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‘Be Wildfire Ready’ campaign begins

‘Be Wildfire Ready’ campaign begins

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The Florida Forest Service and its Chipola Forestry Center have launched a special Be Wildfire Ready campaign in the Panhandle, saying that the massive loss of trees in Hurricane Michael has created an extreme threat of wildfire in its wake.

Nearly half of the state is covered in forestlands, officials say, and when Hurricane Michael tore through this area in October of 2018, it took out more than 2.8 million acres of trees. That’s the equivalent of 2.1 million football fields, agency representatives said.

Many of those downed trees remain on the ground today, they say, and provide potential kindling for wildfire. It’s ready to burn they say, and many households and lands are in a state of amplified threat.

The Be Wildfire Ready campaign is designed to increase the public’s awareness and provide resources that residents and landowners can use to help prevent and prepare for wildfire, including: How to burn yard waste safely, information on how to report suspicious/ arson activity, how to prepare yards and homes to minimize the wildfire hazard, and how to prepare an emergency supply kit.

Resources can be found on the agency’s campaign website, BeWildfireReadyFL.com.

“In the aftermath of Hurricane Michael, there is still a threat to life, homes and our communities — a wildfire threat. The exponential volume and density of damaged trees will increase the intensity and speed of wildfires as well as the difficulty of suppressing them,” agency officials said in a press release about the campaign and the need for it.

“While Florida is the lightning capital of the United States, lightning is not the only cause of wildfire in the state. Humans are the leading cause of wildfires in Florida,” officials said.

“There are many tools we can use to help mitigate the chances of a catastrophic wildfire, including creating defensible spaces around our homes, safely burning yard waste, utilizing prescribed burning, and reporting a potential wildfire or suspicious arson activity. Protect your life, home and community by using these tools to Be Wildfire Ready.”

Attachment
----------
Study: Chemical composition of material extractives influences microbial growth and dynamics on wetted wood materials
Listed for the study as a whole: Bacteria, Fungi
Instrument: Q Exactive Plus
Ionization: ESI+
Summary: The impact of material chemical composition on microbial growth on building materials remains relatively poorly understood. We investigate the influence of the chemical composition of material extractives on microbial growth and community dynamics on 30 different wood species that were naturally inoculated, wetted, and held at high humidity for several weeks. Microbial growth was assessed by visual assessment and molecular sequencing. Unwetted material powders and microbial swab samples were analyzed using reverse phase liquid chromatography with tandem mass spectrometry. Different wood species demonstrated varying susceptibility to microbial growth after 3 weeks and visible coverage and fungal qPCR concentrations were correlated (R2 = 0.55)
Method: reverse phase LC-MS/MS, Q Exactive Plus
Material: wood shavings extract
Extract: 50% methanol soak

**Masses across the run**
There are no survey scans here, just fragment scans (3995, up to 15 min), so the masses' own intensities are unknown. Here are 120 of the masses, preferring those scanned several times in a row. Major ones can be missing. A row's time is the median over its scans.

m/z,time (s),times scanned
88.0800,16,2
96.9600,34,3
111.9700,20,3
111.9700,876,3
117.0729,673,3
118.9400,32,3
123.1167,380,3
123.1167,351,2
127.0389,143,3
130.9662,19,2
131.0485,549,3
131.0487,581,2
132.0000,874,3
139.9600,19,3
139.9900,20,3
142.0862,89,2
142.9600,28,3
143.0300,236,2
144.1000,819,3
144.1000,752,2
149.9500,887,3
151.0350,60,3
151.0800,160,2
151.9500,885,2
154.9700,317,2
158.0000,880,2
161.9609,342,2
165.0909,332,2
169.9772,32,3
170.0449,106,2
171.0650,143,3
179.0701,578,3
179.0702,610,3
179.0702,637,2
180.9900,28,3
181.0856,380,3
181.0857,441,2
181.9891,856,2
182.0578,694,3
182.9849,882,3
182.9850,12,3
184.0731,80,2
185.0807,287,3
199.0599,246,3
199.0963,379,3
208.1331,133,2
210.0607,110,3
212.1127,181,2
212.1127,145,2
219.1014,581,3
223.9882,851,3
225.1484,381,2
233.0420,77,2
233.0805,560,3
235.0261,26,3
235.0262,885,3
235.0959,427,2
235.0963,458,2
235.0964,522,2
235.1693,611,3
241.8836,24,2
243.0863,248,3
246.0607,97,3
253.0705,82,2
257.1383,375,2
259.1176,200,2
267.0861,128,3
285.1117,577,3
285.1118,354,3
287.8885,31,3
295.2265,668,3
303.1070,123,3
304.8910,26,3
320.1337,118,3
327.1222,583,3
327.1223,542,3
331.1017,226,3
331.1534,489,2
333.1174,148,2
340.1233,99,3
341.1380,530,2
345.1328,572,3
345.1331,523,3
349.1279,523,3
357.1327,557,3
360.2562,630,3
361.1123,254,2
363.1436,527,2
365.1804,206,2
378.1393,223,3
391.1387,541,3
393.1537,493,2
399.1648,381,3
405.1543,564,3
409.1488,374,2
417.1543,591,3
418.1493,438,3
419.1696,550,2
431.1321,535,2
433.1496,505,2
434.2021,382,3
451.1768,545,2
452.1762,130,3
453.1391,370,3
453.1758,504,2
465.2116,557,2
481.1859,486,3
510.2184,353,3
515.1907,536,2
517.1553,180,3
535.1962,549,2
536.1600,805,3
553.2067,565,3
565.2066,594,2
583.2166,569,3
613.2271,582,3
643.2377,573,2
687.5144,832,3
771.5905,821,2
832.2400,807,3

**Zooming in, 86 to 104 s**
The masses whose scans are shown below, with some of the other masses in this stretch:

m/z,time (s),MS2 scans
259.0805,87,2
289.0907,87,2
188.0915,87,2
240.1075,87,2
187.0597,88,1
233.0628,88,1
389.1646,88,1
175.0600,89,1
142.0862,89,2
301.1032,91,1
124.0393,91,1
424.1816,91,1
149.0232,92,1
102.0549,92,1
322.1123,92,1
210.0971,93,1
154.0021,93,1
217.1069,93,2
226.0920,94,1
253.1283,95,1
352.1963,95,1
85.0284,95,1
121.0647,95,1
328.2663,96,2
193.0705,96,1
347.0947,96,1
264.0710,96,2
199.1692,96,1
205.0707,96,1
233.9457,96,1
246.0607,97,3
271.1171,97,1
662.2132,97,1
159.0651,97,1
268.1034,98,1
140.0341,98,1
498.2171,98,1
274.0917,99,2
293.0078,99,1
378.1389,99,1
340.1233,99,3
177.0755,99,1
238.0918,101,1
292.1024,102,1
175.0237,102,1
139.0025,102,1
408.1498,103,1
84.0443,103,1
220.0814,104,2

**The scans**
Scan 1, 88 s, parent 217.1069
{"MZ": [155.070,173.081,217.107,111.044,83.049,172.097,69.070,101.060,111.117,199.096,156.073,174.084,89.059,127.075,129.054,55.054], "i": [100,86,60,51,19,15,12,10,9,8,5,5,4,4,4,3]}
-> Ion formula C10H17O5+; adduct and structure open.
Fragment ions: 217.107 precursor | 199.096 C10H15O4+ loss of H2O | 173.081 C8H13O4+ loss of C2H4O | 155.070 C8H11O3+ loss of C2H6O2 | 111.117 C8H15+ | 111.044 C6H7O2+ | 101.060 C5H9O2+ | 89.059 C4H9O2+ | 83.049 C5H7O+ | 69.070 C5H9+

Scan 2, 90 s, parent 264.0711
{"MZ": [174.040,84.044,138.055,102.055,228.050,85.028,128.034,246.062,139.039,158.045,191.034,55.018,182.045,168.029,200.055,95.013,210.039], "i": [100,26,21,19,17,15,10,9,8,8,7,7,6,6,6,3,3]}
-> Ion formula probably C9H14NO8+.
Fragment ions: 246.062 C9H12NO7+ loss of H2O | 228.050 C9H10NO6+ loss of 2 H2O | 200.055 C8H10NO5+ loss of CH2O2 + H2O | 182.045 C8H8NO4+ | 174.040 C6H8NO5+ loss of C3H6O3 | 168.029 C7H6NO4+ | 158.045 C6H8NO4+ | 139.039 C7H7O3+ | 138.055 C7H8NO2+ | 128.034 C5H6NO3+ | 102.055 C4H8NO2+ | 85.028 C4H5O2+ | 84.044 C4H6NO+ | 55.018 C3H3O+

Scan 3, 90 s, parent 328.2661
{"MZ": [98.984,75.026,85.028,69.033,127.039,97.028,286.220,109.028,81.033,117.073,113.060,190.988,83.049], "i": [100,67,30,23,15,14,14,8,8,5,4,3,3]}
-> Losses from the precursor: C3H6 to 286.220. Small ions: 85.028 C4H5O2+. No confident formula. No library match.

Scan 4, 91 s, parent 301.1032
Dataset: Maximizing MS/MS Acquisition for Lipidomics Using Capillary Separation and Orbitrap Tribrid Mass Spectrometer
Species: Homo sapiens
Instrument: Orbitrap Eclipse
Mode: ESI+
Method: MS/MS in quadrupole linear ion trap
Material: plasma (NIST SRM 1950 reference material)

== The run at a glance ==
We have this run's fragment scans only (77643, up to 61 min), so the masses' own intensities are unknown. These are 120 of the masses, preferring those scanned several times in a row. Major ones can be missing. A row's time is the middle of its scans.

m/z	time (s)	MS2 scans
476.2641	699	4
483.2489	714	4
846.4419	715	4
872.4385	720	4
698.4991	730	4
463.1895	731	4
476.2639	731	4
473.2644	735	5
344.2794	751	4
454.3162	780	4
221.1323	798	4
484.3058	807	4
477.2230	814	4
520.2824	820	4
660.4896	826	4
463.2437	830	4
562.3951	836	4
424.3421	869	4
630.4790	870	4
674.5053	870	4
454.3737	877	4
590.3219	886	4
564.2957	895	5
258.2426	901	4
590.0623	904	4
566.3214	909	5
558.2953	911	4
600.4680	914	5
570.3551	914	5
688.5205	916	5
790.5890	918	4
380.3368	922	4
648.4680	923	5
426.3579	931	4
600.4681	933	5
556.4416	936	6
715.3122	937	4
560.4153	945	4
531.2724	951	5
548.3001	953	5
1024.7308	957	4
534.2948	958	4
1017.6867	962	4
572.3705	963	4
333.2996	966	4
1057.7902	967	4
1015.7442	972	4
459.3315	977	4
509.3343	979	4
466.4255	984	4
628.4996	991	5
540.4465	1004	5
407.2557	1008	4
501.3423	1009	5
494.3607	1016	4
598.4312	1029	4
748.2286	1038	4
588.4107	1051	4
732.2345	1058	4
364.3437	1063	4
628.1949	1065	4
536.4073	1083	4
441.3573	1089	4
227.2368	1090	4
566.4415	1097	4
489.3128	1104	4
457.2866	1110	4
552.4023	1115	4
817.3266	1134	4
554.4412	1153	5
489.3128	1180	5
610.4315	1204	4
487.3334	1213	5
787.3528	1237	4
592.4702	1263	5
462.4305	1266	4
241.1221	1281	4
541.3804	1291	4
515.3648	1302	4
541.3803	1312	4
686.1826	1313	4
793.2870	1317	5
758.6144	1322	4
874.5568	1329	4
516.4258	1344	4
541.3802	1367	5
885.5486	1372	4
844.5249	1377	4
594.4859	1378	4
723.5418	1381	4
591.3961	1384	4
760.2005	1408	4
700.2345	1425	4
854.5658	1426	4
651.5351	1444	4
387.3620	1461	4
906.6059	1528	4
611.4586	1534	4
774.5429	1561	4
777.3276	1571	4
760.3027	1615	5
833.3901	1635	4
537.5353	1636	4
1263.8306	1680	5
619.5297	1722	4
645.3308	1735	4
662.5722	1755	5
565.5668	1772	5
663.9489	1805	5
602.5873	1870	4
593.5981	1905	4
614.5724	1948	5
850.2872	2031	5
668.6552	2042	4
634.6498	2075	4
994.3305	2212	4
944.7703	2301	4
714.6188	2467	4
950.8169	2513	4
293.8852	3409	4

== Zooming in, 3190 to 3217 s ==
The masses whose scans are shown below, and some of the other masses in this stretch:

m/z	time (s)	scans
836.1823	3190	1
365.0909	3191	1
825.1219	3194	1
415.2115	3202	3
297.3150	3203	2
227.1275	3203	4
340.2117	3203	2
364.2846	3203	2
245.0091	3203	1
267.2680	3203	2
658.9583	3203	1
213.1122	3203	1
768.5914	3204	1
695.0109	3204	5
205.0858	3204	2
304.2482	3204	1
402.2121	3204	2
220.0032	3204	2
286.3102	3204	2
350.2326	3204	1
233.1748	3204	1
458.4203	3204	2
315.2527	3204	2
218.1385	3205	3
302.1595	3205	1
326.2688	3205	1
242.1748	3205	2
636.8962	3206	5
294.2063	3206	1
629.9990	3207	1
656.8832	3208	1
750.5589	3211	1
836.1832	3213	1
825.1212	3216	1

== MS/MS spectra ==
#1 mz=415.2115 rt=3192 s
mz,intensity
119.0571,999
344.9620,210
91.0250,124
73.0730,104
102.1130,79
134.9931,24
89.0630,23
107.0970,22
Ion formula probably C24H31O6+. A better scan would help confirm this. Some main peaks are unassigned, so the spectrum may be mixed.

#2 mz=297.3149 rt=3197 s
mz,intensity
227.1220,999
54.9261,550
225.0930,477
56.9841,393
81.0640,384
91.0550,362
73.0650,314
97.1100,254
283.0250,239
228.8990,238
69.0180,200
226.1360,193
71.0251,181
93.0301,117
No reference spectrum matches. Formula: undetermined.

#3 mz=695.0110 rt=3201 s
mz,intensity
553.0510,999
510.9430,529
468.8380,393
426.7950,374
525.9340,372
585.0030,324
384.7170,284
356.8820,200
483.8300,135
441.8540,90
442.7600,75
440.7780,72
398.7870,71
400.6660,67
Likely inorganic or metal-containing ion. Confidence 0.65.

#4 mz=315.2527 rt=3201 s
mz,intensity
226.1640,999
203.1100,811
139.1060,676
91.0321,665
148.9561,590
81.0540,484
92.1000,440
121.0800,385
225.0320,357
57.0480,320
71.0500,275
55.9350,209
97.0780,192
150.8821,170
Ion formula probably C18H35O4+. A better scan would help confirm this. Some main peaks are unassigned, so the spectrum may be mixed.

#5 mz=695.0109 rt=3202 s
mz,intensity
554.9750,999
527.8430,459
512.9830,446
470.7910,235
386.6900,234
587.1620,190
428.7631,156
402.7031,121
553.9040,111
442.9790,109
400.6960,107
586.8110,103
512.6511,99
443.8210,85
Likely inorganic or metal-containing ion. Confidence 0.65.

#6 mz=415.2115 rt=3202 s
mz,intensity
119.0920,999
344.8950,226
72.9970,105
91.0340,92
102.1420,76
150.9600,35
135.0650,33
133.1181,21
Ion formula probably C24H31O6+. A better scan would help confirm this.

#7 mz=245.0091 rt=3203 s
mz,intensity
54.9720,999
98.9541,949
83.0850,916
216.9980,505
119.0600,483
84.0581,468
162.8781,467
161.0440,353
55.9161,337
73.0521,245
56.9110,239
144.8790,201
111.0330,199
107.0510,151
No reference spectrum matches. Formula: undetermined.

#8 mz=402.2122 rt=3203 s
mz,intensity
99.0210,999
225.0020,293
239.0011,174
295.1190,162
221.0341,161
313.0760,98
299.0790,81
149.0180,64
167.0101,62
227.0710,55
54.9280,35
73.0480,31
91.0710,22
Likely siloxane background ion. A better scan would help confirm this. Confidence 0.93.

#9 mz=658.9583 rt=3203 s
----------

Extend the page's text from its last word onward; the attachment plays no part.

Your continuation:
Here’s a look at some of their advice on creating buffering zones around your home.

“Creating and maintaining a buffer around your home (or defensible space) can reduce the threat and spread of wildfire. Defensible space in your yard extends 30 to 100 feet from your home and includes landscaping such as grass, trees, shrubs or any wildland area that surrounds it. Defensible space can slow down or stop the spread of a wildfire because it distances your home from the embers and radiant heat of active wildfires. Your yard can be divided into four zones, each needing different forms of preparation.

Zone 1 — Defensible Space Zone: This extends 30 feet from home, buildings, structures, decks, etc.

To protect this space:

Remove all dead vegetation, including plants, leaves, grass and weeds, from your yard, roof, rain gutters, windows and under decks.

Remove branches that hang over your roof and keep dead branches 10 feet away from your chimney.

Trim trees regularly to keep branches a minimum of 10 feet from other trees to prevent fire spread in the canopies.

Relocate any wood piles to Zone 2.

Create a separation between trees, shrubs and items that could catch fire, such as patio furniture, wood piles, swing sets, etc.

Zone 2 — Fuel Reduction Zone: This extends 30–60 feet from home, buildings, structures, decks, etc.

To protect this space:

Cut or mow annual grass down to a maximum height of 4 inches.

Create horizontal and vertical space between shrubs and trees by removing vegetation and allowing plants to be separated by groundcover.

Remove fallen leaves, needles, twigs, bark, cones and small branches.

Zone 3 — Transition Zone: This extends 60–100 feet from home, buildings, structures, decks, etc.

To protect this space:

Create horizontal and vertical space between shrubs and trees by removing vegetation and allowing plants to be separated by groundcover.

Remove or trim low-growing vegetation under pine trees.

Zone 4 — Perimeter Zone: This extends 100 feet from home, buildings, structures, decks, etc., and beyond

To protect this space:

Engage in fuel management practices to reduce the risk of wildfire threats and to protect property.

Be aware of adjacent properties that may be prone to wildfire.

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The Florida Forest Service and its Chipola Forestry Center have launched a special Be Wildfire Ready campaign in the Panhandle, saying that th…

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